In contrast to this ‘classicist’ tragic awareness, popular stereotypes to problem-solving emphasise vengeful anger. The operatic finale of Coppola’s first Godfather film where Michael Corleone’s enemies are gunned down remains a powerful example. Asymmetric and guerrilla warfare is sometimes proposed as an alternative: David Ucko conveys how this really works. For a different view, consider the Camorra in journalist Roberto Saviano‘s book and Matteo Garrone‘s film Gomorrah. In both of these, and in Coppola’s two later films, the Mafiosi are in an alliance-style ‘balance of power’ situation more like what Thucydides and Machiavelli perceived, and which has dominated the international relations school of political realism. Rather than revenge, these works explore the role of political patronage for family and institutional survival. This is why, for example, even Lost‘s Smoke Monster or the embodiment of Evil is a patron who has allies, coherent and explainable goals, and a worldview.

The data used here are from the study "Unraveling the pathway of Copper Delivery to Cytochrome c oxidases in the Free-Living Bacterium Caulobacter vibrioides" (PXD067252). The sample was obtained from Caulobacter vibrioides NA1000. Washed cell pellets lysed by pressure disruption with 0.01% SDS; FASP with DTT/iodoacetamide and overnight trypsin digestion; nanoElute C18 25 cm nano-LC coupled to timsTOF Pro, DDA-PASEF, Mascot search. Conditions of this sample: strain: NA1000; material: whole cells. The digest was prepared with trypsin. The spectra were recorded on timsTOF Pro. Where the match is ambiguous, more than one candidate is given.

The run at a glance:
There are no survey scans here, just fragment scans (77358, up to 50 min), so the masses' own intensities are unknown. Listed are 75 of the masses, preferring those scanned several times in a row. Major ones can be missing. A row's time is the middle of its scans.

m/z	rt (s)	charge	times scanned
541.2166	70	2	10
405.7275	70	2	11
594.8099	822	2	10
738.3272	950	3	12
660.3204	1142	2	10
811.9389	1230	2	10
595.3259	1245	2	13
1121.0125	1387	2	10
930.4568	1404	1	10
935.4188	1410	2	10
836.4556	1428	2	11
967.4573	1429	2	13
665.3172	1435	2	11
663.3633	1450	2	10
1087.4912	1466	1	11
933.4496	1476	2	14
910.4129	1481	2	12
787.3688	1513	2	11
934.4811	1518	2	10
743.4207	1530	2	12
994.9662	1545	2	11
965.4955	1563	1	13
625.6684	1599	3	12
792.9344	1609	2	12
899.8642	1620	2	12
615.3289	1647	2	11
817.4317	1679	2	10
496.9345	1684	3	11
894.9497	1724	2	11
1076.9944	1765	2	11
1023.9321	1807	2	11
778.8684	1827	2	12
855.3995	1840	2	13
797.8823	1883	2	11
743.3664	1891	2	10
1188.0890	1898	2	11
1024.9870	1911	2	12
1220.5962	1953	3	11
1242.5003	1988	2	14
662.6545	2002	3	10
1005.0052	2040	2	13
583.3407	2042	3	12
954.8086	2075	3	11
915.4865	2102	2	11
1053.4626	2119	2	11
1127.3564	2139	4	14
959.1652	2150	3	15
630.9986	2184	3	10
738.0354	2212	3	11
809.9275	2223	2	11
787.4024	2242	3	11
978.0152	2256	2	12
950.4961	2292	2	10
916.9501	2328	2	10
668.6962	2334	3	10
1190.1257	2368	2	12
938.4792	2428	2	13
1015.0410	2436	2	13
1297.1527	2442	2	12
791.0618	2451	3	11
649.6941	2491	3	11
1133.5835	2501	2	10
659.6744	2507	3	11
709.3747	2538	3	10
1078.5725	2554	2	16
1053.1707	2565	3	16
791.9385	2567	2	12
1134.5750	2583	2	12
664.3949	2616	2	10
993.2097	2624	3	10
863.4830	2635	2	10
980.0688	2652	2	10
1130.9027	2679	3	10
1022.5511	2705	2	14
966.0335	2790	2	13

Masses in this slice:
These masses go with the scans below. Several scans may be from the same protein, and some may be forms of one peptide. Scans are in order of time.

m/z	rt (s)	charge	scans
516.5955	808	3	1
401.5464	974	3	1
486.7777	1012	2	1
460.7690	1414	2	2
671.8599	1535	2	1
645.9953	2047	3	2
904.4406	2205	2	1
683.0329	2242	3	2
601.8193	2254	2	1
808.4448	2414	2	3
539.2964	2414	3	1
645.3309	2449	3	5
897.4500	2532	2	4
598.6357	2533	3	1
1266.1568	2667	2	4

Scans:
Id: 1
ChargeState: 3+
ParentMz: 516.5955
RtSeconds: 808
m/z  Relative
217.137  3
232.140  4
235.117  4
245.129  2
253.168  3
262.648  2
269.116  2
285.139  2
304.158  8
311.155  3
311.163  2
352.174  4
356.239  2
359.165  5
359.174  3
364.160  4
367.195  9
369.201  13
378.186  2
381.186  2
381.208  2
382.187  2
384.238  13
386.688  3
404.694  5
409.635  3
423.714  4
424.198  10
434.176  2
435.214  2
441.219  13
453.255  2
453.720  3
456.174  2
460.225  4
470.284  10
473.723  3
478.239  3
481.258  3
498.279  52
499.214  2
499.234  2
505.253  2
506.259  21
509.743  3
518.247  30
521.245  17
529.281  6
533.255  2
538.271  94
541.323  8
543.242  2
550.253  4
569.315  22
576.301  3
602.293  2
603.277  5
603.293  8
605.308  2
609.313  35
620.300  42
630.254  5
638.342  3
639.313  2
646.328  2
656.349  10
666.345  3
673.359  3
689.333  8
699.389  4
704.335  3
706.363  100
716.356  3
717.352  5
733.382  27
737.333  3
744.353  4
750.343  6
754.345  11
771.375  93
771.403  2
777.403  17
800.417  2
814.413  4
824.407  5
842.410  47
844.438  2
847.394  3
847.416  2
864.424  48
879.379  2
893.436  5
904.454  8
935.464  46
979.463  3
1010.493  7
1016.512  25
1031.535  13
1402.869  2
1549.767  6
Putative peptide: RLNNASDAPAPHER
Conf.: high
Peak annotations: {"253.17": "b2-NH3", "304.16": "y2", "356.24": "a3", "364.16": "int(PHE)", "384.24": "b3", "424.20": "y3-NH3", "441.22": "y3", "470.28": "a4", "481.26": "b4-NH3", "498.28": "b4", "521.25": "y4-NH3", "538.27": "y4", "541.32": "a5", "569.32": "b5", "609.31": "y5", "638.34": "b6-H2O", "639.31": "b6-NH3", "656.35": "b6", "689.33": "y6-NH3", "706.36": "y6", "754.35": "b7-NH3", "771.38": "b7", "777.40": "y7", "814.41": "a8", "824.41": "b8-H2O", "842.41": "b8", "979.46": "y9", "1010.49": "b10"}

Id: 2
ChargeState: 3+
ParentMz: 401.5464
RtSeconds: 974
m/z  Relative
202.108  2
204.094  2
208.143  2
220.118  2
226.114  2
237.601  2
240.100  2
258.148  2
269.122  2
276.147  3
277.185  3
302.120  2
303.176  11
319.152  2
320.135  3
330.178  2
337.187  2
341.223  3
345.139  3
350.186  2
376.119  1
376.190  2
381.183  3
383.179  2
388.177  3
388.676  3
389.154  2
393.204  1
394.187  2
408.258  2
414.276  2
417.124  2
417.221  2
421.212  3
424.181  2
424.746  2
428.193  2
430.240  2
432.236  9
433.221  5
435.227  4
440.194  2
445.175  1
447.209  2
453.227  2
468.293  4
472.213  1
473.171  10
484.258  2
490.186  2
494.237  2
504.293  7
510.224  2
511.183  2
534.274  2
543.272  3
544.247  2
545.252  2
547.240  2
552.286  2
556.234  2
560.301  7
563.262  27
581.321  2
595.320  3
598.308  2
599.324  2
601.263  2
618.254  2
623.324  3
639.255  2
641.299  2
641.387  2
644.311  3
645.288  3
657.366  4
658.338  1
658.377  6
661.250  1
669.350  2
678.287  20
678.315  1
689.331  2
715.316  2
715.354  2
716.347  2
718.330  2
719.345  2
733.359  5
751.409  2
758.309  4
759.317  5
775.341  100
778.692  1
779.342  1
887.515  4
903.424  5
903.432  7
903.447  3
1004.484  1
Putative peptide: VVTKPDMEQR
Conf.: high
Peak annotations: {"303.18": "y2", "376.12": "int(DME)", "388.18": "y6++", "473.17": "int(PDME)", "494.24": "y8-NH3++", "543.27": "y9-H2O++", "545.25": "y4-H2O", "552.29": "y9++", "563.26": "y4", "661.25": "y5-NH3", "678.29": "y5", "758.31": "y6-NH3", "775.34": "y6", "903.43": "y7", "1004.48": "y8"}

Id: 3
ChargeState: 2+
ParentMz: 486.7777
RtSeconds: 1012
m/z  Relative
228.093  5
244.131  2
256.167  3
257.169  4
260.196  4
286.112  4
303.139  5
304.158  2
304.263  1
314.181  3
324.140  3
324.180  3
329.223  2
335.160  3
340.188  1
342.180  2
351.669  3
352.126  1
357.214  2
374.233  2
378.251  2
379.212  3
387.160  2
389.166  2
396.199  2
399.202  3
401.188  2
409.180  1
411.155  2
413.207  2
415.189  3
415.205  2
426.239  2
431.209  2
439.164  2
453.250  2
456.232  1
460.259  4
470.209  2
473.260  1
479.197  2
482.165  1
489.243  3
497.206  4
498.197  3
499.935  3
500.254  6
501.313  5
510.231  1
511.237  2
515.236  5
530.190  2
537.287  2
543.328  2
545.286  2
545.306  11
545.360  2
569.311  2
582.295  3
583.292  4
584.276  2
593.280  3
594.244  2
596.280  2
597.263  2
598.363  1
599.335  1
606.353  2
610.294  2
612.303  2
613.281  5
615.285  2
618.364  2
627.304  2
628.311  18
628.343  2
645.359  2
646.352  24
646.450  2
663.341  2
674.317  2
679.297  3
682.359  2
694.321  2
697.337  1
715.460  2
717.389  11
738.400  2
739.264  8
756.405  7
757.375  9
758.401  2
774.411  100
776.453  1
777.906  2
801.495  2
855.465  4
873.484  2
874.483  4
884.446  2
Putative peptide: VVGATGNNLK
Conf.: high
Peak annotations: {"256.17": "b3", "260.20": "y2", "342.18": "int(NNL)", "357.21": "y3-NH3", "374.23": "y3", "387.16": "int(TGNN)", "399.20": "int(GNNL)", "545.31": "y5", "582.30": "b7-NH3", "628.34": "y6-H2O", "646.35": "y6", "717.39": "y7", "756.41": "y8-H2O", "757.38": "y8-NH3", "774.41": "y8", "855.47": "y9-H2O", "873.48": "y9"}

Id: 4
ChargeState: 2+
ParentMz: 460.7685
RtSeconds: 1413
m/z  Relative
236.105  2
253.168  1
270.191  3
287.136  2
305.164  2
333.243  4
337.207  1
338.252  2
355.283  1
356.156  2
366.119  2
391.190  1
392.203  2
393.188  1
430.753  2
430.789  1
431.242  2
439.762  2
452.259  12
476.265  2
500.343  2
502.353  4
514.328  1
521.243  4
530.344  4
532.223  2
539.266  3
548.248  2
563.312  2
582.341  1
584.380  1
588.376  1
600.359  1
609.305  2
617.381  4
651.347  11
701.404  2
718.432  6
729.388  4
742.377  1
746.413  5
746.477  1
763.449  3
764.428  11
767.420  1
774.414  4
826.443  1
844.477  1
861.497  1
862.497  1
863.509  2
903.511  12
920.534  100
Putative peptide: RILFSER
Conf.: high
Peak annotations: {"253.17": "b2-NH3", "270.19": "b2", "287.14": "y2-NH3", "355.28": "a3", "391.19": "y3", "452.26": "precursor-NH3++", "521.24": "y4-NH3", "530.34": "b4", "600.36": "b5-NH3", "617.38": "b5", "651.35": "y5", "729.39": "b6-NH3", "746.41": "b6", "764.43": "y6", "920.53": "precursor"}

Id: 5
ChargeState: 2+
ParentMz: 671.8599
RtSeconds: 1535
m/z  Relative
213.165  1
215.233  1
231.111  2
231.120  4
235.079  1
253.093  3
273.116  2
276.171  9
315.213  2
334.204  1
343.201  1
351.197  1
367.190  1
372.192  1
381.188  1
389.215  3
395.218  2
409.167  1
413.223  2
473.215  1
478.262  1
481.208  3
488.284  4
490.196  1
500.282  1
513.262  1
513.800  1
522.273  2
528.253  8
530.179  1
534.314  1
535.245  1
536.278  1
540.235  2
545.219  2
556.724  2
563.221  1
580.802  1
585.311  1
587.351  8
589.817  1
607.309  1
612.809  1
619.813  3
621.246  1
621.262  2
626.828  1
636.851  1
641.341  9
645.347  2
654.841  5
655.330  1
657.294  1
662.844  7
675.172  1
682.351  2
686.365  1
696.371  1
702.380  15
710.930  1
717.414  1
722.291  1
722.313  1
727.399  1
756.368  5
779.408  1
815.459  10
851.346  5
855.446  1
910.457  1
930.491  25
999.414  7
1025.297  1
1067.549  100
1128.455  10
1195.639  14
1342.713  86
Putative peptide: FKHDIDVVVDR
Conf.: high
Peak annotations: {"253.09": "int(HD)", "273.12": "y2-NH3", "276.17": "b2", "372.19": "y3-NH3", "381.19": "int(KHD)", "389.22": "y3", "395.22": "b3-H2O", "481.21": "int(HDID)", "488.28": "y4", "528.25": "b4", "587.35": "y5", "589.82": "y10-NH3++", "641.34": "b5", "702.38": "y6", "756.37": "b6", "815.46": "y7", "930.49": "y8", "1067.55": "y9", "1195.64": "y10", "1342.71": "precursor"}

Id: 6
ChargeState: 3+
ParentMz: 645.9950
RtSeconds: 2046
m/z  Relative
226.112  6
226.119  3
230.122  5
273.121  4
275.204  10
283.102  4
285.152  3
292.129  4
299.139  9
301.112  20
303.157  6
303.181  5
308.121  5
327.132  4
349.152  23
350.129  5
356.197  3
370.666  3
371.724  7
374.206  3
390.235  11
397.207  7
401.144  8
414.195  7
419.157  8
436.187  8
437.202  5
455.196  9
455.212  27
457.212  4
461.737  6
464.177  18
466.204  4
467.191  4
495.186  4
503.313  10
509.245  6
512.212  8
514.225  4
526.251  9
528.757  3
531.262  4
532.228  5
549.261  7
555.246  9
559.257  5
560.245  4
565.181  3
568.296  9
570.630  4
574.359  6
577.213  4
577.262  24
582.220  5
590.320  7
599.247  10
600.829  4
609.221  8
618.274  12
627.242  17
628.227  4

Individuals choose their own Troth over false allegiances, collectivity, and the whims of political patrons. This may initially be branded as ‘disloyalty’ yet is observable, over time, if it is really just separate life orbits. Thucydides and Machiavelli understood that this individuation process may be part of what differentiates some emerging leaders from being followers. Muzafer Sherif’s Robber’s Cave experiment reached other similar conclusions about the predictability of inter-group conflict: it’s a small world; the person you write-off today or feel angry with may have been helpful tomorrow, if the conflict and frustrations had just been handled differently. Sherif found two major reasons for this: the power of in-group views of a polarised out-group, and the escalation dynamics that entrench stances.